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November 30, 2009



Transit as infrastructure is exactly the right way to frame the issue. Thanks for the comment!

Good idea - it reminds me of a chapter in FREE! by Chris Anderson where he talks about when they instituted free shipping at all their subsidiaries but France, where it was 1c. Sales skyrocketed around the world - except France. That one penny was enough of a psychological barrier to keep people from pulling the trigger.

I think there is the same effect applies in mass transit. Even though riding Transit -especially for routine commuting - makes total rational sense, the fare creates a mental barrier to just hopping on.

Politically, it is hard to sell, though, because people think that riders should pay for the service. This is true as long as Transit is thought of as a service instead of as infrastructure - such as roads, or pipelines.

Once Transit is re-framed in the public mind as infrastructure, then maybe we can remove the fare box, and then a virtuous cycle takes off where higher rates of ridership justify better and better service, in addition to lowering external costs for everyone at the same time (road maintenance, pollution clean up, etc)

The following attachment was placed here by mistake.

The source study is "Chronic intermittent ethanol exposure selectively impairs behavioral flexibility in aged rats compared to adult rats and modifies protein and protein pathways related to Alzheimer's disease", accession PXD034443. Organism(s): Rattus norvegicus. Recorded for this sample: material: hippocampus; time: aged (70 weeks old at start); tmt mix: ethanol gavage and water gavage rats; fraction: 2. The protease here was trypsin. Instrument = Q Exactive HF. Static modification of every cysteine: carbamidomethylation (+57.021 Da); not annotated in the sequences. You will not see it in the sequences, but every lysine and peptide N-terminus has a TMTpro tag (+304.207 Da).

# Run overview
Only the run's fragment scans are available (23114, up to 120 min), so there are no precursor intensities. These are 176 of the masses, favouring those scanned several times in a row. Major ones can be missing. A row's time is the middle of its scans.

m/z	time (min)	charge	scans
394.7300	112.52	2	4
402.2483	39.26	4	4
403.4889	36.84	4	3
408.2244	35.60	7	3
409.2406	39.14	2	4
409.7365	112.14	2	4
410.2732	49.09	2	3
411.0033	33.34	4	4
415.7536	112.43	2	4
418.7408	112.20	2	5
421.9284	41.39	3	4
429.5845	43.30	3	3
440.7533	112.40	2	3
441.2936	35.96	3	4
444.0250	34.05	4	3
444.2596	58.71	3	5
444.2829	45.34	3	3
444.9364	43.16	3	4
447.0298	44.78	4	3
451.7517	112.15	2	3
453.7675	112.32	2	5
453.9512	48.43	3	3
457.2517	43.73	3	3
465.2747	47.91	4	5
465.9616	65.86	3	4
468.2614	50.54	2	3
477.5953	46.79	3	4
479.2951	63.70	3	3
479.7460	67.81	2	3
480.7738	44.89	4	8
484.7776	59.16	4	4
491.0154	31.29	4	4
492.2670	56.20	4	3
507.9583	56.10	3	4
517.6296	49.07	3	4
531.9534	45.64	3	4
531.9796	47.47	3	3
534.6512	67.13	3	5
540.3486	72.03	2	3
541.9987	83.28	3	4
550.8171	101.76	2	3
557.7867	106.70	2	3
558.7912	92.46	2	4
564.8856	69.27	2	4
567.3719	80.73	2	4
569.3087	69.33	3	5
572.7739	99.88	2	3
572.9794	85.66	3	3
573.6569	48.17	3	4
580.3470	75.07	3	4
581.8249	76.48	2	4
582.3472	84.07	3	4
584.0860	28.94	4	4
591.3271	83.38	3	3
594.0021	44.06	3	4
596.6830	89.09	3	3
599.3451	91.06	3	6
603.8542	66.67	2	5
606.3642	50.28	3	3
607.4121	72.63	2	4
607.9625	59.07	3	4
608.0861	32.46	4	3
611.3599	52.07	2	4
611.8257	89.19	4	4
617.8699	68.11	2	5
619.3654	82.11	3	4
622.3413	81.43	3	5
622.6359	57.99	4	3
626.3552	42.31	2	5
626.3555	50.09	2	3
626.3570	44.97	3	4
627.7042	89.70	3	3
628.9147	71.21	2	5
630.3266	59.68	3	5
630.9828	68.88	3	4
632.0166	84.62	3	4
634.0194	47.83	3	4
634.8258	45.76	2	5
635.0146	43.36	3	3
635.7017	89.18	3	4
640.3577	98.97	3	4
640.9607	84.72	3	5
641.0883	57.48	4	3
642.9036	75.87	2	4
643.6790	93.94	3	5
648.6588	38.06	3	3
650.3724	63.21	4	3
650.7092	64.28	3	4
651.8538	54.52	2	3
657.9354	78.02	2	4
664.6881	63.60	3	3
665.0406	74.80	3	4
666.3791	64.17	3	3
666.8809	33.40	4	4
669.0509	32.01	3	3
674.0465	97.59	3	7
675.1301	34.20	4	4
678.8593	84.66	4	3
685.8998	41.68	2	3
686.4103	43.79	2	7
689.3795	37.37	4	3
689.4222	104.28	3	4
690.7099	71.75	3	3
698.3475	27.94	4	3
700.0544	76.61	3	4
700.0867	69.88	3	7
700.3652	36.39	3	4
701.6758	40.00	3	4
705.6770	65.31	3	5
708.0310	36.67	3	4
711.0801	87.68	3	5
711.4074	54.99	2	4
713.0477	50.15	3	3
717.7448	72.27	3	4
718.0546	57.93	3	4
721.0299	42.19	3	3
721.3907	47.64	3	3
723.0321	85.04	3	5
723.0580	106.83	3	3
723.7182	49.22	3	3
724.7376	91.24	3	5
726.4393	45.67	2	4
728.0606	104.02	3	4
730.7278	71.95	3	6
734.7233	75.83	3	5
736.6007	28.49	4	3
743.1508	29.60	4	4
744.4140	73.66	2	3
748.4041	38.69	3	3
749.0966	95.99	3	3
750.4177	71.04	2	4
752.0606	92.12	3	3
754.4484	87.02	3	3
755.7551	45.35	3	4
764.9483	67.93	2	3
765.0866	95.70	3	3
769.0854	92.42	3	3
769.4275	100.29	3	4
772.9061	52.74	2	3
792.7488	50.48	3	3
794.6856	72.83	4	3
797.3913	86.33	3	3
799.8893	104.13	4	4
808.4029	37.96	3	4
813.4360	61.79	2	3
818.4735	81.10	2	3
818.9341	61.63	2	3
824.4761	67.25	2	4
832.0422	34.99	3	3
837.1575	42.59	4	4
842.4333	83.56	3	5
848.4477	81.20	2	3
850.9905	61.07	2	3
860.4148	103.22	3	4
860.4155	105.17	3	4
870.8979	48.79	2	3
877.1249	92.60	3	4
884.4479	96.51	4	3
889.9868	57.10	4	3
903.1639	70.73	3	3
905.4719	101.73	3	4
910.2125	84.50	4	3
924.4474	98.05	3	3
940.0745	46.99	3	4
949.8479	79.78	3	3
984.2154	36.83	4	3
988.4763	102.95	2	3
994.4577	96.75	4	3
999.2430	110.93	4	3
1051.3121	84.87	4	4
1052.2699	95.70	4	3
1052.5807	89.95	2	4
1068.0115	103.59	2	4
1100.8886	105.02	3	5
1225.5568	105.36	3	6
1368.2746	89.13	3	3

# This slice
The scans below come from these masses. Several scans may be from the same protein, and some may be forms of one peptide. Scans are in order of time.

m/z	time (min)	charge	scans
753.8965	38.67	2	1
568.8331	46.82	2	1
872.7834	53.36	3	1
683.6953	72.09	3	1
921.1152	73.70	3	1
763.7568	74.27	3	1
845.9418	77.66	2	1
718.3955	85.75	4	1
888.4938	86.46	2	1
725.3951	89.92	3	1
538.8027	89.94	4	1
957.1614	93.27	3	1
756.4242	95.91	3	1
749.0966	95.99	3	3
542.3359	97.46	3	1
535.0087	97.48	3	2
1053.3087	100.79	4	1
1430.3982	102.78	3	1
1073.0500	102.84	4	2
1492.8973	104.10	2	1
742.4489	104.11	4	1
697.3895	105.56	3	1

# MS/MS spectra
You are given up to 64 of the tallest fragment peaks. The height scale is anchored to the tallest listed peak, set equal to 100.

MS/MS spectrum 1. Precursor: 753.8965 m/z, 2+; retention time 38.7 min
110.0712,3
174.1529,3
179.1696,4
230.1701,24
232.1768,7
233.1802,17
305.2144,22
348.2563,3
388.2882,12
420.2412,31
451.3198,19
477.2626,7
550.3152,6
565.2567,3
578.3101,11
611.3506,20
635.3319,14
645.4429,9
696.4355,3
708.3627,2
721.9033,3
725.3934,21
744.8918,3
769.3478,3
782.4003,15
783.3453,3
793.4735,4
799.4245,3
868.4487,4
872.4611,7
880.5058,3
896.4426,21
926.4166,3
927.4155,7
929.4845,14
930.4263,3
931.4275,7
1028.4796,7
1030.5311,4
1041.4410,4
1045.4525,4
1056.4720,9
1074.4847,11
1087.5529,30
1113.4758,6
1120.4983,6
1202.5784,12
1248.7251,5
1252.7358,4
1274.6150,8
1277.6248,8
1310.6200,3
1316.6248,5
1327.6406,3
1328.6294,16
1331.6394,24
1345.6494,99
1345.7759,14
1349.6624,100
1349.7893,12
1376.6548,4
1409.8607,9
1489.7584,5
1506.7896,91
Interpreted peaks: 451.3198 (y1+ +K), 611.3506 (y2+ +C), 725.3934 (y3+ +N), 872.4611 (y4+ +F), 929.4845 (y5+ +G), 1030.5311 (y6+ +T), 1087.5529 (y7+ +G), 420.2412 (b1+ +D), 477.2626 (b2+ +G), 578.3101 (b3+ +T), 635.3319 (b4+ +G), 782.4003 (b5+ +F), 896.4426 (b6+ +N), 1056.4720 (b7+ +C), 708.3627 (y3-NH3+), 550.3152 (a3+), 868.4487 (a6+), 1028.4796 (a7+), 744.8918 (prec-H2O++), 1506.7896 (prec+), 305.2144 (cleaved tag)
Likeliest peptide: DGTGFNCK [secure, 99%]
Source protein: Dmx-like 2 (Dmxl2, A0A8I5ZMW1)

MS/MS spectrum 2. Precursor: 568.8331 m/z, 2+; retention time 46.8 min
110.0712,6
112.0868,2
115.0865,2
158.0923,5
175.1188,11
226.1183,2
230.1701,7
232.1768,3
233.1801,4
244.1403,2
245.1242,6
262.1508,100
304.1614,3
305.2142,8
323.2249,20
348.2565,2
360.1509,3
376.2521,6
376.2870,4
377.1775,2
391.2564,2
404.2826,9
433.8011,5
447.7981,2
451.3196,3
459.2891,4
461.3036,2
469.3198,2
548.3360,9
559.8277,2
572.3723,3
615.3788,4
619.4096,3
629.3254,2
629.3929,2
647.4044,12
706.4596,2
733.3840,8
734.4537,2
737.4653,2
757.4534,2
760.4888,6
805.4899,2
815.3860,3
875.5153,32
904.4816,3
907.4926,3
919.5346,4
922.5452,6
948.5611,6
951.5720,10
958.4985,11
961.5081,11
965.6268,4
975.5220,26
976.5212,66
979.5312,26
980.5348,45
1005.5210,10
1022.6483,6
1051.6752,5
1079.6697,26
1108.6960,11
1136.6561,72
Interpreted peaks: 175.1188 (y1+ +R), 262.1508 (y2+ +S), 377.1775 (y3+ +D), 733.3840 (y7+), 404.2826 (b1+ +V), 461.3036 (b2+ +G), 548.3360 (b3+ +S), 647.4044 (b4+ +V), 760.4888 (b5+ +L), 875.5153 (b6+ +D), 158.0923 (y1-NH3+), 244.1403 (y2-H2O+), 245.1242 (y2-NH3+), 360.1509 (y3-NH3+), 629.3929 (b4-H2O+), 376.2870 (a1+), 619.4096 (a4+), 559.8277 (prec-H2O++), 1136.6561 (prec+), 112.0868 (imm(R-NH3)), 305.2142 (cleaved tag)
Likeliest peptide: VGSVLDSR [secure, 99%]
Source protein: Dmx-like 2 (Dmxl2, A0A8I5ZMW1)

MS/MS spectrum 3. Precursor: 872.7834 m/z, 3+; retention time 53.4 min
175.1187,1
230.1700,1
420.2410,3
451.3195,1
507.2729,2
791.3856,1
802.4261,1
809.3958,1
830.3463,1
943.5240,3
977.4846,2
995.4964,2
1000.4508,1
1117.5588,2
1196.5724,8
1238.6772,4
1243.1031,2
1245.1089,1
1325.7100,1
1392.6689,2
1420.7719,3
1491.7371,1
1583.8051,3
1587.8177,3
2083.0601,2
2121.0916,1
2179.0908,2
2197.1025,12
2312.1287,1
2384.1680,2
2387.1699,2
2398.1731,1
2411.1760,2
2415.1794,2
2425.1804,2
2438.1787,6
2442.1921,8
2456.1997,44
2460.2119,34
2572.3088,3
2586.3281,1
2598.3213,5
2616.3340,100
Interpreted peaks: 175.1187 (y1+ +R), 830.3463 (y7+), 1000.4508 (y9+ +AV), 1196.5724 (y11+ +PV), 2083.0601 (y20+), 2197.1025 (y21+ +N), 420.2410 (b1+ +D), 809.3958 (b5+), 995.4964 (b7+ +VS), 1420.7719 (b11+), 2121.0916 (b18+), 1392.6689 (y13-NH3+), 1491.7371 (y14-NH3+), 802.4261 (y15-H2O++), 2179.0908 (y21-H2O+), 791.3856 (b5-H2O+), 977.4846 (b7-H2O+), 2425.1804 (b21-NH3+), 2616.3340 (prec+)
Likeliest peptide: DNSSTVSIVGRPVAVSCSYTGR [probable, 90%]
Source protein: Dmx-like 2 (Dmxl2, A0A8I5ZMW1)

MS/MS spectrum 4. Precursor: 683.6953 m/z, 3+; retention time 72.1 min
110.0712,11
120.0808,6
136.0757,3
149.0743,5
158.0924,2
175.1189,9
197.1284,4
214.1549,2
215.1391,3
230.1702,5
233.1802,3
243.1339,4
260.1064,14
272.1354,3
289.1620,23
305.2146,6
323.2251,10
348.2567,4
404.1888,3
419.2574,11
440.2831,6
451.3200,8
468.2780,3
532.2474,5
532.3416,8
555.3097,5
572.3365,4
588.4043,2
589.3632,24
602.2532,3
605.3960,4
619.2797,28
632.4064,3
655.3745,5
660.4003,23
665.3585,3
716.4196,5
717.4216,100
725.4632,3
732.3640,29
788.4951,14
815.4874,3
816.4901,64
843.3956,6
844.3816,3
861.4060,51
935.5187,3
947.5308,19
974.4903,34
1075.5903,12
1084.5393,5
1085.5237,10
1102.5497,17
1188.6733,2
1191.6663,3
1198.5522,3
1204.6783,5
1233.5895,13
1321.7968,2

I think we can see this already here in Athens on the campus of UGA (I work for Campus Transit). Students pay a 'subscription fee' each semester for the Transit infrastructure. The upfront subsidy allows for full levels of service to be offered without having to slowly ramp up service, which could cause a vicious cycle of declining ridership to take hold. Having no farebox induces more people to 'hop on,' and hop on more often, thus actually decreasing the marginal cost per rider for the whole system.

I think cities - even Athens - could and should have a form of subscription fee via commuter tax or surcharge on something, so that they can offer a full level of service to create that virtuous cycle. But first we have to rethink mass transit as infrastructure - not as a service.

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